Parties: In praise of psychedelia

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The Independent Online

The launch party of the artist Alan Aldridge's retrospective ("The Man With Kaleidoscope Eyes") at the Design Museum in south-east London had a suitably psychedelic atmosphere, as guests arrived to see two women standing on plinths wearing nothing but the artist's designs, applied in MAC body paint.

Confusing guests further, the evening's host, Saffron Aldridge, the eldest of the artist's eight children, seemed to have cloned herself, as her half-sisters Ruby and Lily arrived, making an unfeasibly leggy trio (models all three, and all wearing jewels by H Stern). "I thought it was about time Dad's work was resurrected," said Saffron, who'd pitched the idea of the show to the museum.

Wandering through the green hall of mirrors hung with creatures from Aldridge's 1973 classic The Butterfly Ball, it was hard to tell who was an optical illusion and who a rock legend. But even with the disguise of a floppy hat, Sting was instantly recognisable, as was Pink Floyd's David Gilmour. Meanwhile, ex-Python Terry Gilliam was wandering around enchanted, as was the Queen's first cousin (once removed), Lady Helen Taylor, who noted the child-friendly quality of the art – "I must bring little Cassius."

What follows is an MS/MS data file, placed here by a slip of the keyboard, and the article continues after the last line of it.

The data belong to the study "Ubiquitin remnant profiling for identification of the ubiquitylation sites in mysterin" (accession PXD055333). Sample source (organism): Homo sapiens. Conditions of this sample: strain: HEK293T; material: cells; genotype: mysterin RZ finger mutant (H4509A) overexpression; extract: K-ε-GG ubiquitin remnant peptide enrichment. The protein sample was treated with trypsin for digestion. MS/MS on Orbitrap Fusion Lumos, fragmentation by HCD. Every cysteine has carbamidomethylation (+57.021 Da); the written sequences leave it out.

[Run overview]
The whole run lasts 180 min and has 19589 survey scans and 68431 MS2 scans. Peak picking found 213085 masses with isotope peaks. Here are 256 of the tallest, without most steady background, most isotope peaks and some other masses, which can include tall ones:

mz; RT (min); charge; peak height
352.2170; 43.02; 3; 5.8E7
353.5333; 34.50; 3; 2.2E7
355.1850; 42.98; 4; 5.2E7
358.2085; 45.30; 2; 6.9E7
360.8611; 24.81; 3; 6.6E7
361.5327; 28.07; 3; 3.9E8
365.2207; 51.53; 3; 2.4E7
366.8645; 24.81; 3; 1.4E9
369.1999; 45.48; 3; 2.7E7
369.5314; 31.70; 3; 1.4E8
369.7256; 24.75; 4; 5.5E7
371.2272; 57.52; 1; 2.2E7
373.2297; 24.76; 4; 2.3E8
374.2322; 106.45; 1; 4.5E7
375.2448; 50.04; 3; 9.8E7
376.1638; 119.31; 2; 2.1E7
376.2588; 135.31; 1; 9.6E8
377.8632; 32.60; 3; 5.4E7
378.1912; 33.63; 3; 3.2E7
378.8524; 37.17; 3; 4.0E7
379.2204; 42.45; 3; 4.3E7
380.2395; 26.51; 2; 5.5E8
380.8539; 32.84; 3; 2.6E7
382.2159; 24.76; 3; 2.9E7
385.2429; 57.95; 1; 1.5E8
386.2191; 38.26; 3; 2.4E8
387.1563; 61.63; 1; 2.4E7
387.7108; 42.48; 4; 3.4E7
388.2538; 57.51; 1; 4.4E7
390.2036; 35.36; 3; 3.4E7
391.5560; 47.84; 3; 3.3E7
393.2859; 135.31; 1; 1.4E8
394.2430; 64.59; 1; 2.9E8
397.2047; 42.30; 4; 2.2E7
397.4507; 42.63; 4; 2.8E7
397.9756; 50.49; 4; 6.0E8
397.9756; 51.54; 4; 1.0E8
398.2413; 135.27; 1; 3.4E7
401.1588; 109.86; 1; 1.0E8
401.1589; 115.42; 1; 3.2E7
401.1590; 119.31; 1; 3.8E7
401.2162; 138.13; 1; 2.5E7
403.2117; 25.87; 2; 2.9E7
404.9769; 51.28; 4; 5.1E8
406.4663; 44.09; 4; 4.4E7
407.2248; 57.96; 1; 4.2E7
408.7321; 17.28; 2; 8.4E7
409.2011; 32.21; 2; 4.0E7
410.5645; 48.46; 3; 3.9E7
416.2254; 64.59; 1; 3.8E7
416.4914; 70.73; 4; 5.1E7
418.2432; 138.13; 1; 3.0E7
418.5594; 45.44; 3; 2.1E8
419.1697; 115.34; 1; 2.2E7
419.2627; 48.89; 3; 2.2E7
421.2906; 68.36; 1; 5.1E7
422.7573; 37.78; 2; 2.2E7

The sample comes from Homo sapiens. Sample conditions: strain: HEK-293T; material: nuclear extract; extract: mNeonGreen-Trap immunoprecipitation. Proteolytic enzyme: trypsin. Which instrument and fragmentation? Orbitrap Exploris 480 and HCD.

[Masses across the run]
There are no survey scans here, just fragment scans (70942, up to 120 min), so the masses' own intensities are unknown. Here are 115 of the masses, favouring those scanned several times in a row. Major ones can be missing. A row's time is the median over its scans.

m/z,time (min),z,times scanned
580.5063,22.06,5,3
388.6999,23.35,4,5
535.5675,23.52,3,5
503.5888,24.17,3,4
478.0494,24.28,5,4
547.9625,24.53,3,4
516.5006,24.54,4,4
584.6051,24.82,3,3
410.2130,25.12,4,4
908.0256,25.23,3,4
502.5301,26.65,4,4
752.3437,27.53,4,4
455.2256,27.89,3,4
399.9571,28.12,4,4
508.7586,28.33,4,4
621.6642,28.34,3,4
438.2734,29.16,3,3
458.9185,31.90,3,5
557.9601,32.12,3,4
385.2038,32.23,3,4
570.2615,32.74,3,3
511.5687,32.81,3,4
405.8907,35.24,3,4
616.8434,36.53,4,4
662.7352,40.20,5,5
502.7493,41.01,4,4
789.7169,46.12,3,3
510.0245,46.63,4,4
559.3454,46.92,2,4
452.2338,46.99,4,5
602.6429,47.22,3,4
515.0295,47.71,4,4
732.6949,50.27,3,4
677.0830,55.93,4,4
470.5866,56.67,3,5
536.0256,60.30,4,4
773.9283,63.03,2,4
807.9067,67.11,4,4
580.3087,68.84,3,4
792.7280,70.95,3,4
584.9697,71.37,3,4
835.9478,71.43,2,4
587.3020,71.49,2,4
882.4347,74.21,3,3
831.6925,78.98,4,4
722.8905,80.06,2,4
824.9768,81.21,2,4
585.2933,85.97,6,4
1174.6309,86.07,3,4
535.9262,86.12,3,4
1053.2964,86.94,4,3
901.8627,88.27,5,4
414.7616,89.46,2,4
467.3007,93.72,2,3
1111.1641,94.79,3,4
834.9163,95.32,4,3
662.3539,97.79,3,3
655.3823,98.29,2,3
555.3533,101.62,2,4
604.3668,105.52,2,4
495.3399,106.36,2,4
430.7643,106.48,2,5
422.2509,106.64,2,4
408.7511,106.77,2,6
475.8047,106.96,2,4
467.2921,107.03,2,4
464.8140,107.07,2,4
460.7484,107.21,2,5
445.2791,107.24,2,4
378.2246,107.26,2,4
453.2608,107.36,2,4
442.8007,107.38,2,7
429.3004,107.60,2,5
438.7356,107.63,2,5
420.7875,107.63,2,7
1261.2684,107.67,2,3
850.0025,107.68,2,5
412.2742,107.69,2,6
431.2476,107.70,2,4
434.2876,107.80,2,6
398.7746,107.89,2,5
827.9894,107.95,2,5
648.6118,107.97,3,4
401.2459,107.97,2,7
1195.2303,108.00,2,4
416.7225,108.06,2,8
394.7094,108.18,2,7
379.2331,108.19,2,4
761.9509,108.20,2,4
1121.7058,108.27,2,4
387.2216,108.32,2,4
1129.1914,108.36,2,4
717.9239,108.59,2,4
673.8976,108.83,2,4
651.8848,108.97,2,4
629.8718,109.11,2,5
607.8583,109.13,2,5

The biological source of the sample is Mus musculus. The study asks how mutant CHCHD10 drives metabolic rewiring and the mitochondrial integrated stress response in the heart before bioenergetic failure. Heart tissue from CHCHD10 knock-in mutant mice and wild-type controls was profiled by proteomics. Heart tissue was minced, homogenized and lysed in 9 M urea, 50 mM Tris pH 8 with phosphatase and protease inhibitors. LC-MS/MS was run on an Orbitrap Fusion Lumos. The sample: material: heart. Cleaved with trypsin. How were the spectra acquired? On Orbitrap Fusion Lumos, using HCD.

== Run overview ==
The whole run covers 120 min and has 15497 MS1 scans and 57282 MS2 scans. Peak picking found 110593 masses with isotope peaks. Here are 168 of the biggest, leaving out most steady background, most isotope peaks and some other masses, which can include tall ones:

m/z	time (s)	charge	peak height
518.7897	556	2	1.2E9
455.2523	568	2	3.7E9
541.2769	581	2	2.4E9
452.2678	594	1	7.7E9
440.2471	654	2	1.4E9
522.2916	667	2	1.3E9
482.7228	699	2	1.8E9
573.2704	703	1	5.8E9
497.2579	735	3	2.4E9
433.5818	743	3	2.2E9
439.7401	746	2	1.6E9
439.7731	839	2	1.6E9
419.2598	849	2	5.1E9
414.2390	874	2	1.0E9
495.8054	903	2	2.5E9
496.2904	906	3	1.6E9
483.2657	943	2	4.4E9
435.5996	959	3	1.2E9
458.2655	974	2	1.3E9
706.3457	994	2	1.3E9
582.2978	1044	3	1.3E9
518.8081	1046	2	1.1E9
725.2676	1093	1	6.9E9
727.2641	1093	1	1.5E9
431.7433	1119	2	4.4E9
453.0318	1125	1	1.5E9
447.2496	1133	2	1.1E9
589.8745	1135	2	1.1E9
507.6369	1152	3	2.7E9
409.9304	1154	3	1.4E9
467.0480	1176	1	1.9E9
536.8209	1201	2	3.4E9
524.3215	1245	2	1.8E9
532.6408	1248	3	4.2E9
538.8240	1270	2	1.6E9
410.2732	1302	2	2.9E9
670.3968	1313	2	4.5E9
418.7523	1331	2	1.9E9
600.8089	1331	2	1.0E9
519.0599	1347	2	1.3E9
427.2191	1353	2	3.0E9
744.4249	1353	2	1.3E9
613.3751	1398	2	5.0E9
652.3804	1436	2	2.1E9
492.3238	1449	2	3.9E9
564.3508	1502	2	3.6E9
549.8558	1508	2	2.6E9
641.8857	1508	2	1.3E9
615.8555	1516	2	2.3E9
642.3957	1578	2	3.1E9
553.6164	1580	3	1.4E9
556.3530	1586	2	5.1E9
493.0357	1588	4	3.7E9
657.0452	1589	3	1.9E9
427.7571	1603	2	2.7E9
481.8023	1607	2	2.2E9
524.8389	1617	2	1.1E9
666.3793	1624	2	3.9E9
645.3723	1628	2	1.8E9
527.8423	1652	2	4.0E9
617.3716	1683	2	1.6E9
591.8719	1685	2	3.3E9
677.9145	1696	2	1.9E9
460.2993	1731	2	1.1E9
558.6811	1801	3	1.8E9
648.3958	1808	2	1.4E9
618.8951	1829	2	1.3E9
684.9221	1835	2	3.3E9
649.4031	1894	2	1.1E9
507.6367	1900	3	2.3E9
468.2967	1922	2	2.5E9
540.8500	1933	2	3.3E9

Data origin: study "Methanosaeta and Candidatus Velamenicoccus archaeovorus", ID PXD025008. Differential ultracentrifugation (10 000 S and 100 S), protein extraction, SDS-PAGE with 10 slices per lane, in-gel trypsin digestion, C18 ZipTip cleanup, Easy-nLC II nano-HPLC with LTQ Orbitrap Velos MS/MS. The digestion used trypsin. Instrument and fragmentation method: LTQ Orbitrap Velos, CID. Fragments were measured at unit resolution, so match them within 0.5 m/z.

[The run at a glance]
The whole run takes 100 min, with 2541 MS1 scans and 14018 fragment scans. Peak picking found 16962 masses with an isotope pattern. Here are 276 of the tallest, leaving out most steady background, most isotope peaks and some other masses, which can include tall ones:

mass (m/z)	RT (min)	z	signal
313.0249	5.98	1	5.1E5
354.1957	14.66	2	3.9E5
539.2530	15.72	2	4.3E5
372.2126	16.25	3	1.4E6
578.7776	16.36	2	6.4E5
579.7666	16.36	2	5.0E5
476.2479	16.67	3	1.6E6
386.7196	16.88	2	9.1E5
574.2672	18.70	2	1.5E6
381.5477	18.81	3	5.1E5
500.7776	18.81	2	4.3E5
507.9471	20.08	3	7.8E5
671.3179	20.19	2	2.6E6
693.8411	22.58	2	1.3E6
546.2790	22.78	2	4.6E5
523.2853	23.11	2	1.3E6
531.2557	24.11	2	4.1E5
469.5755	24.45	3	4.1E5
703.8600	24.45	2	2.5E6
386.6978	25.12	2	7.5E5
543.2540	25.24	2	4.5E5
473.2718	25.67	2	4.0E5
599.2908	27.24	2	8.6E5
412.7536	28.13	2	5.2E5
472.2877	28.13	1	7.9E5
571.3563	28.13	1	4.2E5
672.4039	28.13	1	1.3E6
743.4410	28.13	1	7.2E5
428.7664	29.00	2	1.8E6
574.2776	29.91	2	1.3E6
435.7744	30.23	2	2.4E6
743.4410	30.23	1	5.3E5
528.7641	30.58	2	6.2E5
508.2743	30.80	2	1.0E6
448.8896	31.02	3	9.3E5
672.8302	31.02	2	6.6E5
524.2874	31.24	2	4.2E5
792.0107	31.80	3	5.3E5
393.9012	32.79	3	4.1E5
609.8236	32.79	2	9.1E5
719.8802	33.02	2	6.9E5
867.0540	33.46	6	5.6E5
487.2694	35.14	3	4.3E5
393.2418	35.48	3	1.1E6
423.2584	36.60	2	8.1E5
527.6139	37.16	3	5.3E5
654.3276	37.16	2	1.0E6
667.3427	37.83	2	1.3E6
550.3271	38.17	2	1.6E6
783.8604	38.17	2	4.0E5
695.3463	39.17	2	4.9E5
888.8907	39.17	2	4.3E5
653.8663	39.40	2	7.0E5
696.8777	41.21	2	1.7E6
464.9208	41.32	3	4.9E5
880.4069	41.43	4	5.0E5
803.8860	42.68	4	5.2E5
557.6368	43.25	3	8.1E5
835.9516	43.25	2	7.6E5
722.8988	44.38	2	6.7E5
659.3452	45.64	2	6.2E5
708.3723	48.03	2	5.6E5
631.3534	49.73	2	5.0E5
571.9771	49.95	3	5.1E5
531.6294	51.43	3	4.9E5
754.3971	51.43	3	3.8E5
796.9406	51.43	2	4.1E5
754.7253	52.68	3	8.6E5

Design Museum director Deyan Sudjic looked on contentedly, comparing Aldridge's fantastical illustrations to Richard Dadd or Sir John Tenniel. Would a hallucinogenic canapé bring out their best? Sudjic rather thought the art alone would do the trick.

Veuve Clicquot, mini-salmon brochettes and a Beatles soundtrack kept the party going till it was time for the social butterflies and Long-Legged Aldridges to depart in black-beetle chariots (or possibly London cabs).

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